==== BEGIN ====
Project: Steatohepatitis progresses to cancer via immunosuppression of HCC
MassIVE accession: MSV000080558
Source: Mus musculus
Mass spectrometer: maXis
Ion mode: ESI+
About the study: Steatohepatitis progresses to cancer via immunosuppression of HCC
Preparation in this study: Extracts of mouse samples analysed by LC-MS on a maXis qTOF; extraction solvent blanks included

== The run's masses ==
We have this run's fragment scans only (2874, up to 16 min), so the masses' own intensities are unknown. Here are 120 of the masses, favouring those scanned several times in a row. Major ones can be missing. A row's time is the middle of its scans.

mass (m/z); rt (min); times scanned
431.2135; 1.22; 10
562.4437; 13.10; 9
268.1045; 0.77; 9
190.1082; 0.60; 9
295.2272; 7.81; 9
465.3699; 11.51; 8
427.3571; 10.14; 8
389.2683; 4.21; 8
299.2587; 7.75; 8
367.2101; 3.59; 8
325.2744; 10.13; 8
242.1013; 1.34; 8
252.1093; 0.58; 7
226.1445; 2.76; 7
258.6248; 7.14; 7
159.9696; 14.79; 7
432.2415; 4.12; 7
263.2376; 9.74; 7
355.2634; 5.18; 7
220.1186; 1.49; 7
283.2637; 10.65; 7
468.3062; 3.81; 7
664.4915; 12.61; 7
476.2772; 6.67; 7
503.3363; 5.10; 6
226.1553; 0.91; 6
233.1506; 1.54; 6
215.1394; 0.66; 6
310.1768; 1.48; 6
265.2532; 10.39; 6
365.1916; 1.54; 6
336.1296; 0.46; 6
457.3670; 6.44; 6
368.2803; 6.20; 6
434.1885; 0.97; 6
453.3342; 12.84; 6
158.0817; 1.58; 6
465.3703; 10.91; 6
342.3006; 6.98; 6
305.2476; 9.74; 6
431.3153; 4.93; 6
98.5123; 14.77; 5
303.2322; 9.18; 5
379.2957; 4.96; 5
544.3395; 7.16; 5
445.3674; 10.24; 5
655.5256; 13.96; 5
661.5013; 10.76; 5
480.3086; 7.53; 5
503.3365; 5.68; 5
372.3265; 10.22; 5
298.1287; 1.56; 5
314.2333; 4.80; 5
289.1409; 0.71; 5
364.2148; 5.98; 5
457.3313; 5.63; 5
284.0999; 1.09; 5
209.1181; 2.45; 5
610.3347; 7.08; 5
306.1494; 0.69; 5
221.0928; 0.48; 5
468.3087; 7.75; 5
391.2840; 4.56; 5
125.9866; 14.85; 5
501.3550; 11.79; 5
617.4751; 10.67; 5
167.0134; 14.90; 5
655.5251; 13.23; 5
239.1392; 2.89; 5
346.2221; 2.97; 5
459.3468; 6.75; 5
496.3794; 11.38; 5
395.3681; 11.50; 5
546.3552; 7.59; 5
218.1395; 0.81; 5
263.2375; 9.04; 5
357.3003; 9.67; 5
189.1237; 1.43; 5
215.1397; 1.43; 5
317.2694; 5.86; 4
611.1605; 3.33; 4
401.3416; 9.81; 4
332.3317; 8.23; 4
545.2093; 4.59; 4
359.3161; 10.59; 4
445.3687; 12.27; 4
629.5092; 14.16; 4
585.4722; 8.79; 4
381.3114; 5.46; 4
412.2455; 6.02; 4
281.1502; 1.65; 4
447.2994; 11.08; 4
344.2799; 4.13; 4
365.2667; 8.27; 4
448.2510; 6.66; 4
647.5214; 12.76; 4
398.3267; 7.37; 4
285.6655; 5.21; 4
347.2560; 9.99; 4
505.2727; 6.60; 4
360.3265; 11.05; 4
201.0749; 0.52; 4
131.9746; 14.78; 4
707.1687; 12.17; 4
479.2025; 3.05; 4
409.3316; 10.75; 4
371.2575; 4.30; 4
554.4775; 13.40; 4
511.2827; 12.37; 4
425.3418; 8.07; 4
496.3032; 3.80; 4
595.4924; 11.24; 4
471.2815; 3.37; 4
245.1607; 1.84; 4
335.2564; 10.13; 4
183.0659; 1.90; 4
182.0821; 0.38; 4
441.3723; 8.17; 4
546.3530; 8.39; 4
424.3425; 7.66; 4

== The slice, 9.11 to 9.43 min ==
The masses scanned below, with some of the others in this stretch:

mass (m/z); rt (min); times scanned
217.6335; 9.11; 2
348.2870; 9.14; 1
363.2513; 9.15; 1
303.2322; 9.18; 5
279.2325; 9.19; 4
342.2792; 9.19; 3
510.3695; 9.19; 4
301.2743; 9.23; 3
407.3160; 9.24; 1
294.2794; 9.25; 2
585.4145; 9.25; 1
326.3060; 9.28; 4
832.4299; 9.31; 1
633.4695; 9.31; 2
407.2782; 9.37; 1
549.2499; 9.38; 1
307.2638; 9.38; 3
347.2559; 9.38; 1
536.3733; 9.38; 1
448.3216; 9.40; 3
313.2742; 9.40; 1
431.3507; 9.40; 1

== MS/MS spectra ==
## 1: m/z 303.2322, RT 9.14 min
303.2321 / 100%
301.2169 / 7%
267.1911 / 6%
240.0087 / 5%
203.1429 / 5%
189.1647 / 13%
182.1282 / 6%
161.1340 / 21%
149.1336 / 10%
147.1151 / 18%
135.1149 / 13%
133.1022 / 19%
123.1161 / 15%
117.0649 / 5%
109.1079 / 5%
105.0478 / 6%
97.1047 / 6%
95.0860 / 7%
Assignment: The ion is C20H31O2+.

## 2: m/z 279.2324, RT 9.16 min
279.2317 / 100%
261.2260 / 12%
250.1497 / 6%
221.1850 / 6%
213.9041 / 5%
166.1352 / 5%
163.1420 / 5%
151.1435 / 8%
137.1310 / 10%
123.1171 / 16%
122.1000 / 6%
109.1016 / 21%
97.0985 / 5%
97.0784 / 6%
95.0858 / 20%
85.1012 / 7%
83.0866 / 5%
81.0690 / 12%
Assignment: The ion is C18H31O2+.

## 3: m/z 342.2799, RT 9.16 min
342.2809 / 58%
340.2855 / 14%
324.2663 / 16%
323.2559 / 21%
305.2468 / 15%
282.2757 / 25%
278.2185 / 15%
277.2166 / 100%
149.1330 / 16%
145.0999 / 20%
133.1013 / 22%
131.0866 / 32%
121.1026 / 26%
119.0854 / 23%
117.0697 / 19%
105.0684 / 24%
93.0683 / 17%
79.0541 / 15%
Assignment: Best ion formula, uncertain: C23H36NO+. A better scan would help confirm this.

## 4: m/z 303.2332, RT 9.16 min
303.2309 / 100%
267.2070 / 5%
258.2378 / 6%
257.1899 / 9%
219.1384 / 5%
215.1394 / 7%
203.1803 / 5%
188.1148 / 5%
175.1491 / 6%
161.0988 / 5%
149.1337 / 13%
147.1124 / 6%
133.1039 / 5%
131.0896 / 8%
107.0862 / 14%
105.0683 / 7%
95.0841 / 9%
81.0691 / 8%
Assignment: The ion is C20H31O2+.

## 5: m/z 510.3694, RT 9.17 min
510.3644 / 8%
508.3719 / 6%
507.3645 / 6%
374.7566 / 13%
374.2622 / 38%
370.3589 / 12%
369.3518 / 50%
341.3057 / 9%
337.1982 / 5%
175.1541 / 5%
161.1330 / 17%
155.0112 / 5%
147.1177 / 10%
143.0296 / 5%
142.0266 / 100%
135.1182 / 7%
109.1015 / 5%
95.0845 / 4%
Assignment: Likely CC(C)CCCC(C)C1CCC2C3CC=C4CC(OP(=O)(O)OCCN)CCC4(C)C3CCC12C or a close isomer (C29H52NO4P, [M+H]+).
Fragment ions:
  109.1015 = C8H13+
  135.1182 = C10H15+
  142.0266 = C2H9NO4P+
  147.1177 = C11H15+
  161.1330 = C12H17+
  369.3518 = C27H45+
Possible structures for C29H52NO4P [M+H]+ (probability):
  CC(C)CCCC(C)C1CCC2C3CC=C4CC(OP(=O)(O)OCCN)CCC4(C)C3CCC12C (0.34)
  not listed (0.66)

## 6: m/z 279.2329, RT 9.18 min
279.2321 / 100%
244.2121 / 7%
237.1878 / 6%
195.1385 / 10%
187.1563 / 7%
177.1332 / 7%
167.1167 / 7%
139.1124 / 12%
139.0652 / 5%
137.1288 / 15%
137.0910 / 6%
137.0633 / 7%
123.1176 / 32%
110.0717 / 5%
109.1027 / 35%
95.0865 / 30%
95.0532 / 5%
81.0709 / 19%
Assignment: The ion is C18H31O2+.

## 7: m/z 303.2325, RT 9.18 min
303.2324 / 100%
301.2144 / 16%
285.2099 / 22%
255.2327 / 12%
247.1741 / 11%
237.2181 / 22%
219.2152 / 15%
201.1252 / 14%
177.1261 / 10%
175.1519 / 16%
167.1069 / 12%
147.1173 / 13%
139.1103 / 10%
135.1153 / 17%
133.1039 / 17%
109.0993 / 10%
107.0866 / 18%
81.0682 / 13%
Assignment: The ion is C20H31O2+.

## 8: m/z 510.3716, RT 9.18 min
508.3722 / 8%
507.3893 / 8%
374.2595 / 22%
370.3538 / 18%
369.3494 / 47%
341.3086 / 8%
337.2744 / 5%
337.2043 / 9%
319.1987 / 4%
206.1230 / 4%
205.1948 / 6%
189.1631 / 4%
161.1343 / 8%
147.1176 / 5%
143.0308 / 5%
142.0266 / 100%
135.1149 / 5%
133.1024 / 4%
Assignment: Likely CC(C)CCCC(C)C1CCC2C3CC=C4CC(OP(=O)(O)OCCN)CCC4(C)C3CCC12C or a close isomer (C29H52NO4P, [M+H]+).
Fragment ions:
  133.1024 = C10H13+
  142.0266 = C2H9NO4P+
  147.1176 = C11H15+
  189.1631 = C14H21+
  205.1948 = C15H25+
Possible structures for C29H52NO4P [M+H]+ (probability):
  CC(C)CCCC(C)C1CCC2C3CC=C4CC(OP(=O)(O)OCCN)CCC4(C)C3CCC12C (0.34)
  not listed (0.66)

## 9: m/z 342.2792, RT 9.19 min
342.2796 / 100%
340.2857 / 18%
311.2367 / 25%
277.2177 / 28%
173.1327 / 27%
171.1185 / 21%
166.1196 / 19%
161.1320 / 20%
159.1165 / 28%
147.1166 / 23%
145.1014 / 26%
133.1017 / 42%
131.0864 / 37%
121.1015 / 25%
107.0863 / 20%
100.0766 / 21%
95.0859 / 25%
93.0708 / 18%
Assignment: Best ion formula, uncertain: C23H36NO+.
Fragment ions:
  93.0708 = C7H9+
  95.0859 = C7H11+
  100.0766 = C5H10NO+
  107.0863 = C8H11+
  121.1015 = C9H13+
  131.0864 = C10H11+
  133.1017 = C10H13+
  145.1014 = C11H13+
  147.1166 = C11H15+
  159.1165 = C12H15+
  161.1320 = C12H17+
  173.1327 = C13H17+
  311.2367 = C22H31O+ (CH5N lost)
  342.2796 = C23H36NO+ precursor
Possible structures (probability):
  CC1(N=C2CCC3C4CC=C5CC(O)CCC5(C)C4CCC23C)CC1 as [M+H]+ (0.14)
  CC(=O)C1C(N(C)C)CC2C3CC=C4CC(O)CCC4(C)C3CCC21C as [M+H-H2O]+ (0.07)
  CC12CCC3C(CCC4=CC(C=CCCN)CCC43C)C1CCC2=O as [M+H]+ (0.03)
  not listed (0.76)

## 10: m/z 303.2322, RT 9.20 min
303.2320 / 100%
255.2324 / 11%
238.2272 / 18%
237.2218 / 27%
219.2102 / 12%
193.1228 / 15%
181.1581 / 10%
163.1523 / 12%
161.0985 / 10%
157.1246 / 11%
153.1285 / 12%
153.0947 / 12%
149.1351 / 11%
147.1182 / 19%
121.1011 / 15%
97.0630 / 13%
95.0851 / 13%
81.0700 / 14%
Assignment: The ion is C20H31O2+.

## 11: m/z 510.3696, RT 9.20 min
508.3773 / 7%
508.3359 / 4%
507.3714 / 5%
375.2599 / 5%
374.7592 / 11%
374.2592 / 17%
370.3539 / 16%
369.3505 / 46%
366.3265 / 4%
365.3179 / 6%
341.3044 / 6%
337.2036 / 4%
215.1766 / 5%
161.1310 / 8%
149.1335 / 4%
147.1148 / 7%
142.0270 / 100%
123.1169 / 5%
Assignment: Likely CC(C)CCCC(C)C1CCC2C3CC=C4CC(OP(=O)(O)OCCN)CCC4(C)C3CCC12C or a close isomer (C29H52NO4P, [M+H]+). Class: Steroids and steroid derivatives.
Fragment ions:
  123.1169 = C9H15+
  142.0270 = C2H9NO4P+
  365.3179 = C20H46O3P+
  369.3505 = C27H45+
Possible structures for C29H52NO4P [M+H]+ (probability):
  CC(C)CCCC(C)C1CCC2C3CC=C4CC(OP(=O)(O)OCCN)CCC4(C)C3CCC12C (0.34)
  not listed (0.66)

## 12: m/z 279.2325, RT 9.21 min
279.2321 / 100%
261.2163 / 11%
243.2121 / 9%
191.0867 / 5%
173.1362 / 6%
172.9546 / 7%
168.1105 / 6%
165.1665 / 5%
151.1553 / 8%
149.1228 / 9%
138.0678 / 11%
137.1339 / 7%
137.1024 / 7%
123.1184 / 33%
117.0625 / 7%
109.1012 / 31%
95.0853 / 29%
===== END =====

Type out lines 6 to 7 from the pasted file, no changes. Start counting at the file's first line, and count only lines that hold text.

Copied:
About the study: Steatohepatitis progresses to cancer via immunosuppression of HCC
Preparation in this study: Extracts of mouse samples analysed by LC-MS on a maXis qTOF; extraction solvent blanks included